It’s the latest child-rearing method in America. But is it good for the family, asks Viv Groskop

What are your plans for today? If you are a parent, the chances are that they will revolve around your children, from ferrying them to various Saturday morning improving activities to worrying about how to get them to sleep. A recent US survey suggests today’s mothers spend more time with their children than mothers did in the 1960s. Fathers, meanwhile, spend nearly three times more with their children than in 1965, according to Pew Research Social and Demographic Trends. Is this good news as we share the load, spread the love and give our children the adoration they deserve? Or are the child-centric adults in the house going quietly, obediently mad?

Possibly the latter. American parents are turning away from the hands-on, self-sacrifice of “attachment parenting” (the idea, championed by paediatricians such as William Sears, author of The Attachment Parenting Book, that strong physical ties between parent and child will lead to strong emotional ones) and heading in the opposite direction: towards “detached parenting”. According to psychologist Heidi Smith Luedtke, detachment parenting is all about standing back. “A teacher would never dream of starting the school year without a written list of class rules prominently posted on the wall, and smart parents adopt the same strategy,” she says. Smith Luedtke, the author of a new book on the topic, Detachment Parenting: 33 Ways to Keep Your Cool When Kids Melt Down, adds: “When your child’s tantrum might lead to a mommy meltdown, step back and observe, like a scientist watching chimpanzees in the wild. Don’t react. While you observe, ask yourself what you would say to someone else’s child in the same situation. Your response is likely to be less emotional and more helpful.” (This does not sound too detached to me. It just sounds sensible. If slightly unrealistic during a “mommy meltdown”.) The idea of “clarifying ownership” is important — separating your child’s feelings about a situation from your own, so you don’t focus on yourself, don’t over-react and are better able to help them to deal with it.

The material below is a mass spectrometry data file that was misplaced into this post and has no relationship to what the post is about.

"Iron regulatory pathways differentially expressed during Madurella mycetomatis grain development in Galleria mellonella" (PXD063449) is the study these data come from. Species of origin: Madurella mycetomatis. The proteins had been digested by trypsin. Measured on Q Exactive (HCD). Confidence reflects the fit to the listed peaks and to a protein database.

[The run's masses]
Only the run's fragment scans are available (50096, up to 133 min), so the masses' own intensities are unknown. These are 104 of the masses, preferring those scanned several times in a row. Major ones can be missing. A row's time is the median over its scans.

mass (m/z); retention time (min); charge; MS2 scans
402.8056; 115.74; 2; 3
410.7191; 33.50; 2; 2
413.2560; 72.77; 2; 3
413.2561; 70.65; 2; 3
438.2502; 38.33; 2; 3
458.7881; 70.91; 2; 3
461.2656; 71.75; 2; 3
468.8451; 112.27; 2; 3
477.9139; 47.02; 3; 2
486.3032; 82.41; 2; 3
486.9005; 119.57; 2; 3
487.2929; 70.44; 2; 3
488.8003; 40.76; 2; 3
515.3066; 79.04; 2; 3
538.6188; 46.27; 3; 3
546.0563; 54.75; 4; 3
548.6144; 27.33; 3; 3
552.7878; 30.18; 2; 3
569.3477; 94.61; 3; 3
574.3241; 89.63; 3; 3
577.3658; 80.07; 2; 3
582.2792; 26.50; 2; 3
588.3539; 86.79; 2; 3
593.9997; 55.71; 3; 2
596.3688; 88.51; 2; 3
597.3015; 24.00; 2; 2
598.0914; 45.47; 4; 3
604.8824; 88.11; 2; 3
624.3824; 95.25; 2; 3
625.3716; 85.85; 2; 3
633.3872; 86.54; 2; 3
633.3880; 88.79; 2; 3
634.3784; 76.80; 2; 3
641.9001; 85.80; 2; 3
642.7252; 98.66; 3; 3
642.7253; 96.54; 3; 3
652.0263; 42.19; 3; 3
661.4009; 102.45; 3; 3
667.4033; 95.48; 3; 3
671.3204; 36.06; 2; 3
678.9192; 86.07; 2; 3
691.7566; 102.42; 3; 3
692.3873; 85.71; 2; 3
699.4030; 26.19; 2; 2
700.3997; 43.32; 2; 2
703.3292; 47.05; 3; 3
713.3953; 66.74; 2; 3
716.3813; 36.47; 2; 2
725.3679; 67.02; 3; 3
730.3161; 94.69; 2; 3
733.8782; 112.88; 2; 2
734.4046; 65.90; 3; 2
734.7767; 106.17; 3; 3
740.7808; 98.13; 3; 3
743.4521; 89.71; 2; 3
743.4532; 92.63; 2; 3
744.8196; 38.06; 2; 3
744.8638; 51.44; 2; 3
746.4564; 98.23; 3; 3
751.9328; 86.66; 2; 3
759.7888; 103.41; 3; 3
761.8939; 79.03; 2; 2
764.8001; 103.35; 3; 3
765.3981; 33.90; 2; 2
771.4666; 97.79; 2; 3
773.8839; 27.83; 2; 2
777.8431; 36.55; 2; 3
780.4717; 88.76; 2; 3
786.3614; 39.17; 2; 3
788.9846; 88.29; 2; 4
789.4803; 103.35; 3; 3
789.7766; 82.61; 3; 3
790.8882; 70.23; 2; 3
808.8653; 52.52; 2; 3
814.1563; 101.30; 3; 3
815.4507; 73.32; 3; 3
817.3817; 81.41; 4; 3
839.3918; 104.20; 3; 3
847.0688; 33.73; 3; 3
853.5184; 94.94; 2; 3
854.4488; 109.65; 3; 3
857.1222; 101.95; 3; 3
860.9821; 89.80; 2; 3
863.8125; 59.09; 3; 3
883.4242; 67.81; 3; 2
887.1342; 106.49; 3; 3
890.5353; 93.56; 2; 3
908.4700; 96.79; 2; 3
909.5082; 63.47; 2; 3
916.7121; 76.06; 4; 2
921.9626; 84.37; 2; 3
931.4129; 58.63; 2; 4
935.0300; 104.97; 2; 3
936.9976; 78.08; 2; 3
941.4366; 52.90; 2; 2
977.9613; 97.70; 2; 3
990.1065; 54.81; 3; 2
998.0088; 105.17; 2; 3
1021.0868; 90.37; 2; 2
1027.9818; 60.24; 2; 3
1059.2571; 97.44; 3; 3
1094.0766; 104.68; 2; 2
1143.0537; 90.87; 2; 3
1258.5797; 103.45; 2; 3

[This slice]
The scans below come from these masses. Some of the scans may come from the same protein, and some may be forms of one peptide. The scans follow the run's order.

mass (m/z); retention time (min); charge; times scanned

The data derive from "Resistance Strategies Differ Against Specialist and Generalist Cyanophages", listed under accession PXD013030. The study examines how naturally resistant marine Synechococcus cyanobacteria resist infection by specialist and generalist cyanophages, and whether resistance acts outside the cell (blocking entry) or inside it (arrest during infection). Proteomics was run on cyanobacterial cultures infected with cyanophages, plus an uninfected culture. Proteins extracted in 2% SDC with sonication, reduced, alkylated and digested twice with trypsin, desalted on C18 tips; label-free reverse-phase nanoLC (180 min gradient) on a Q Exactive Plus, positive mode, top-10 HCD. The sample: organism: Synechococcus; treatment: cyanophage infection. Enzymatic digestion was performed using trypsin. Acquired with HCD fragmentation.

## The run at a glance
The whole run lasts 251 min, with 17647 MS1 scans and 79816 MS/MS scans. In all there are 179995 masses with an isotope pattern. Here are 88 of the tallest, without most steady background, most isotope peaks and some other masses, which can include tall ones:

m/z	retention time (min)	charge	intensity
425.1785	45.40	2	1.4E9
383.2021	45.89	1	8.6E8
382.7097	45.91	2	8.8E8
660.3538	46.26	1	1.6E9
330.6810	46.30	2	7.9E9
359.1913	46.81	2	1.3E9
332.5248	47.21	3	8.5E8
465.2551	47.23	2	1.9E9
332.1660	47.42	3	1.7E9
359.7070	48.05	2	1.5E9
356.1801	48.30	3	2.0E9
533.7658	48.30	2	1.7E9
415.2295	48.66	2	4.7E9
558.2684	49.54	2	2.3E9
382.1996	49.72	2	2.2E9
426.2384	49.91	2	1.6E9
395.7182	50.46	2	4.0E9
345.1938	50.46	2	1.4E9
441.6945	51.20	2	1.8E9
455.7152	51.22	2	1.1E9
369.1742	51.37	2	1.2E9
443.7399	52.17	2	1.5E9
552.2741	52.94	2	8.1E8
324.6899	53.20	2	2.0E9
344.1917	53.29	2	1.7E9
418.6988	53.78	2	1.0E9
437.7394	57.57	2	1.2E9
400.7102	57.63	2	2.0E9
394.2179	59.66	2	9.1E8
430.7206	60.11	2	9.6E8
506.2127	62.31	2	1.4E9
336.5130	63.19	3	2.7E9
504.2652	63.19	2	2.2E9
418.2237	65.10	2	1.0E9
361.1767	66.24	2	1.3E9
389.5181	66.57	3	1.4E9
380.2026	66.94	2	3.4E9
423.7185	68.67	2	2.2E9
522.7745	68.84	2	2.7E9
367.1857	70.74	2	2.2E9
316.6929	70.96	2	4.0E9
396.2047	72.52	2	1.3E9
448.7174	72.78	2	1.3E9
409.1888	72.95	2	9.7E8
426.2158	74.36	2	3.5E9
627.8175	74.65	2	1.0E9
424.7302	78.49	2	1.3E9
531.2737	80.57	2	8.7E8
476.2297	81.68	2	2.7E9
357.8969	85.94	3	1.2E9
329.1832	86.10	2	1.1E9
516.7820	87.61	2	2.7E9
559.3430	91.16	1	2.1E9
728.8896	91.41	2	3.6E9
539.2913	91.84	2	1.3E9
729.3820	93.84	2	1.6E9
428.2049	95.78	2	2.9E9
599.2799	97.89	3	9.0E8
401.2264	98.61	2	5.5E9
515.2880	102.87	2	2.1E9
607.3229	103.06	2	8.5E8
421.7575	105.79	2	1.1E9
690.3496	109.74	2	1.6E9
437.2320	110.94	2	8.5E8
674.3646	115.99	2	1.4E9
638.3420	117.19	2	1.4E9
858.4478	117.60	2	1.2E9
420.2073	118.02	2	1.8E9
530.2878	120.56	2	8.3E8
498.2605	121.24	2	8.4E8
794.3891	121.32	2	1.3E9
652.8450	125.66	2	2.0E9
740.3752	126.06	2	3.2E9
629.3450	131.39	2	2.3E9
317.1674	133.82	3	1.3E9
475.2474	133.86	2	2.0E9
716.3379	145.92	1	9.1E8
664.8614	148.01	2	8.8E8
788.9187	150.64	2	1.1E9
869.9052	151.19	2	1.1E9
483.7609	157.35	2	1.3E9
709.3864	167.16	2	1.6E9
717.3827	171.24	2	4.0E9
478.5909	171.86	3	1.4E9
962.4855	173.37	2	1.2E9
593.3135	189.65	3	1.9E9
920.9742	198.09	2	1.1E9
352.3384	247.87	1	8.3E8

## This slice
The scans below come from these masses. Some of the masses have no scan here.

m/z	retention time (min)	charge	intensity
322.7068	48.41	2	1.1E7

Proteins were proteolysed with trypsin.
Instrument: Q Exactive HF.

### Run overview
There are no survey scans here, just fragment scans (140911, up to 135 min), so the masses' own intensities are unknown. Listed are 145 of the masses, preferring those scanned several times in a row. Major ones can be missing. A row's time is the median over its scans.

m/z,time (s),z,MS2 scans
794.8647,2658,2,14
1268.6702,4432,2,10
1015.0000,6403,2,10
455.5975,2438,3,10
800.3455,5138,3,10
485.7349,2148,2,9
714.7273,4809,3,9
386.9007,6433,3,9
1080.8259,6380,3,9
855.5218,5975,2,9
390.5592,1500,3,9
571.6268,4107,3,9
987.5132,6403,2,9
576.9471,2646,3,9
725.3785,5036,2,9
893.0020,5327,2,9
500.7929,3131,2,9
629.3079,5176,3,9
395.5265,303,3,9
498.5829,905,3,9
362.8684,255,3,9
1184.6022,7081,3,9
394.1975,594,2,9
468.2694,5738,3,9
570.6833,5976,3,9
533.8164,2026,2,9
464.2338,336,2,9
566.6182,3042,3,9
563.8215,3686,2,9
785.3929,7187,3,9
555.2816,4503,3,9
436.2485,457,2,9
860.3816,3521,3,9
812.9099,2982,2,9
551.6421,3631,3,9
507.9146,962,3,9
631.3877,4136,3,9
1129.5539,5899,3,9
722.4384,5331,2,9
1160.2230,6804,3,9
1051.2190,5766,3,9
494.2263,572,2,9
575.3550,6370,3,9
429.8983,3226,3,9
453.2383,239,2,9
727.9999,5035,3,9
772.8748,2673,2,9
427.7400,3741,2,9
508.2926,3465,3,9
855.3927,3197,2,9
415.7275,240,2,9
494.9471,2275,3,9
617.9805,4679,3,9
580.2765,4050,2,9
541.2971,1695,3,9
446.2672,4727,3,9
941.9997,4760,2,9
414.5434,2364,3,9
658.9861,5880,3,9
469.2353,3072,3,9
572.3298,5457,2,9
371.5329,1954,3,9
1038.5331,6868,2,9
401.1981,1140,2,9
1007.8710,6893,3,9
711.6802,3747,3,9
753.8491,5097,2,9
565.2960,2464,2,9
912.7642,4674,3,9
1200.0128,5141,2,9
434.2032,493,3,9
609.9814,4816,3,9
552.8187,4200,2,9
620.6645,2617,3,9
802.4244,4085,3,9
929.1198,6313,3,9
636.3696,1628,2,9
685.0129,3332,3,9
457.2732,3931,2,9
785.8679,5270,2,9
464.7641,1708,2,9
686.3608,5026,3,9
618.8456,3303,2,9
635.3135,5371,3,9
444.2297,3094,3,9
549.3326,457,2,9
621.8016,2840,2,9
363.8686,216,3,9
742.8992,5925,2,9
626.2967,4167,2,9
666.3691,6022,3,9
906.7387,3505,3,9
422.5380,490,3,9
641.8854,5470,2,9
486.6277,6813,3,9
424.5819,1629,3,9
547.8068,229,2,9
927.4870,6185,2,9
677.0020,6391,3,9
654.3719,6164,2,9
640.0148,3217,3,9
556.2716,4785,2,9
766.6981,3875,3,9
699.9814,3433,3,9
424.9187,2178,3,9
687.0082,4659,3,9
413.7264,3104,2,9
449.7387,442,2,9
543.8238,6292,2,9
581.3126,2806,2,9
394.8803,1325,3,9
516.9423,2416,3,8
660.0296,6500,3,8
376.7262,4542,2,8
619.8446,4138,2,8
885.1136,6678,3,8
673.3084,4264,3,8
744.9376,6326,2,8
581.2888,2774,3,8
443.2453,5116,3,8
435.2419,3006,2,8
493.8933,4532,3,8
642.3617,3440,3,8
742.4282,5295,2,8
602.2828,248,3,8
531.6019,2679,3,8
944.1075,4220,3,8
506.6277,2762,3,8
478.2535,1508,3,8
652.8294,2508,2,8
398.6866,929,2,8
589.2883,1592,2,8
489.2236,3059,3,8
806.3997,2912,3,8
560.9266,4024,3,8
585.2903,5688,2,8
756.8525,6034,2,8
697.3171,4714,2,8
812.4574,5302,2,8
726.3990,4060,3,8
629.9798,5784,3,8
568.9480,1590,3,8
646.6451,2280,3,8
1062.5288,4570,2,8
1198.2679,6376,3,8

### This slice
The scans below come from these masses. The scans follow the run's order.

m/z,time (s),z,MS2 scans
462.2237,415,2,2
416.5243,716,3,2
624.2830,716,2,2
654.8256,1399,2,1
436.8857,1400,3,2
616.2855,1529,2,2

Cruel to be kind the rise of detachment parenting

Smith Luedtke, a mother of two, admits the term “detached parenting” is not a concept most people understand yet, even in the US. It’s still misunderstood because people assume it is an attack on attachment parenting. Which, apparently, it’s not. “I am not personally opposed to breastfeeding, demand-feeding or co-sleeping. And I’ve incorporated some components of all of them in my own parenting,” she told me. “But, to me, this modern discussion of parenting is missing a crucial component. No one is talking about the physical and emotional toll that this takes on parents and the trickle-down effect on the children. The neverending demands of modern parenting leave many parents with the strong sense that they cannot ever do enough for their children. They are exhausted and short-tempered because they have little time or space for themselves, and they don’t know how to dial down these bad feelings so they can keep calm and ‘mom on’. In trying to give kids their best they sometimes wind up giving them their worst.”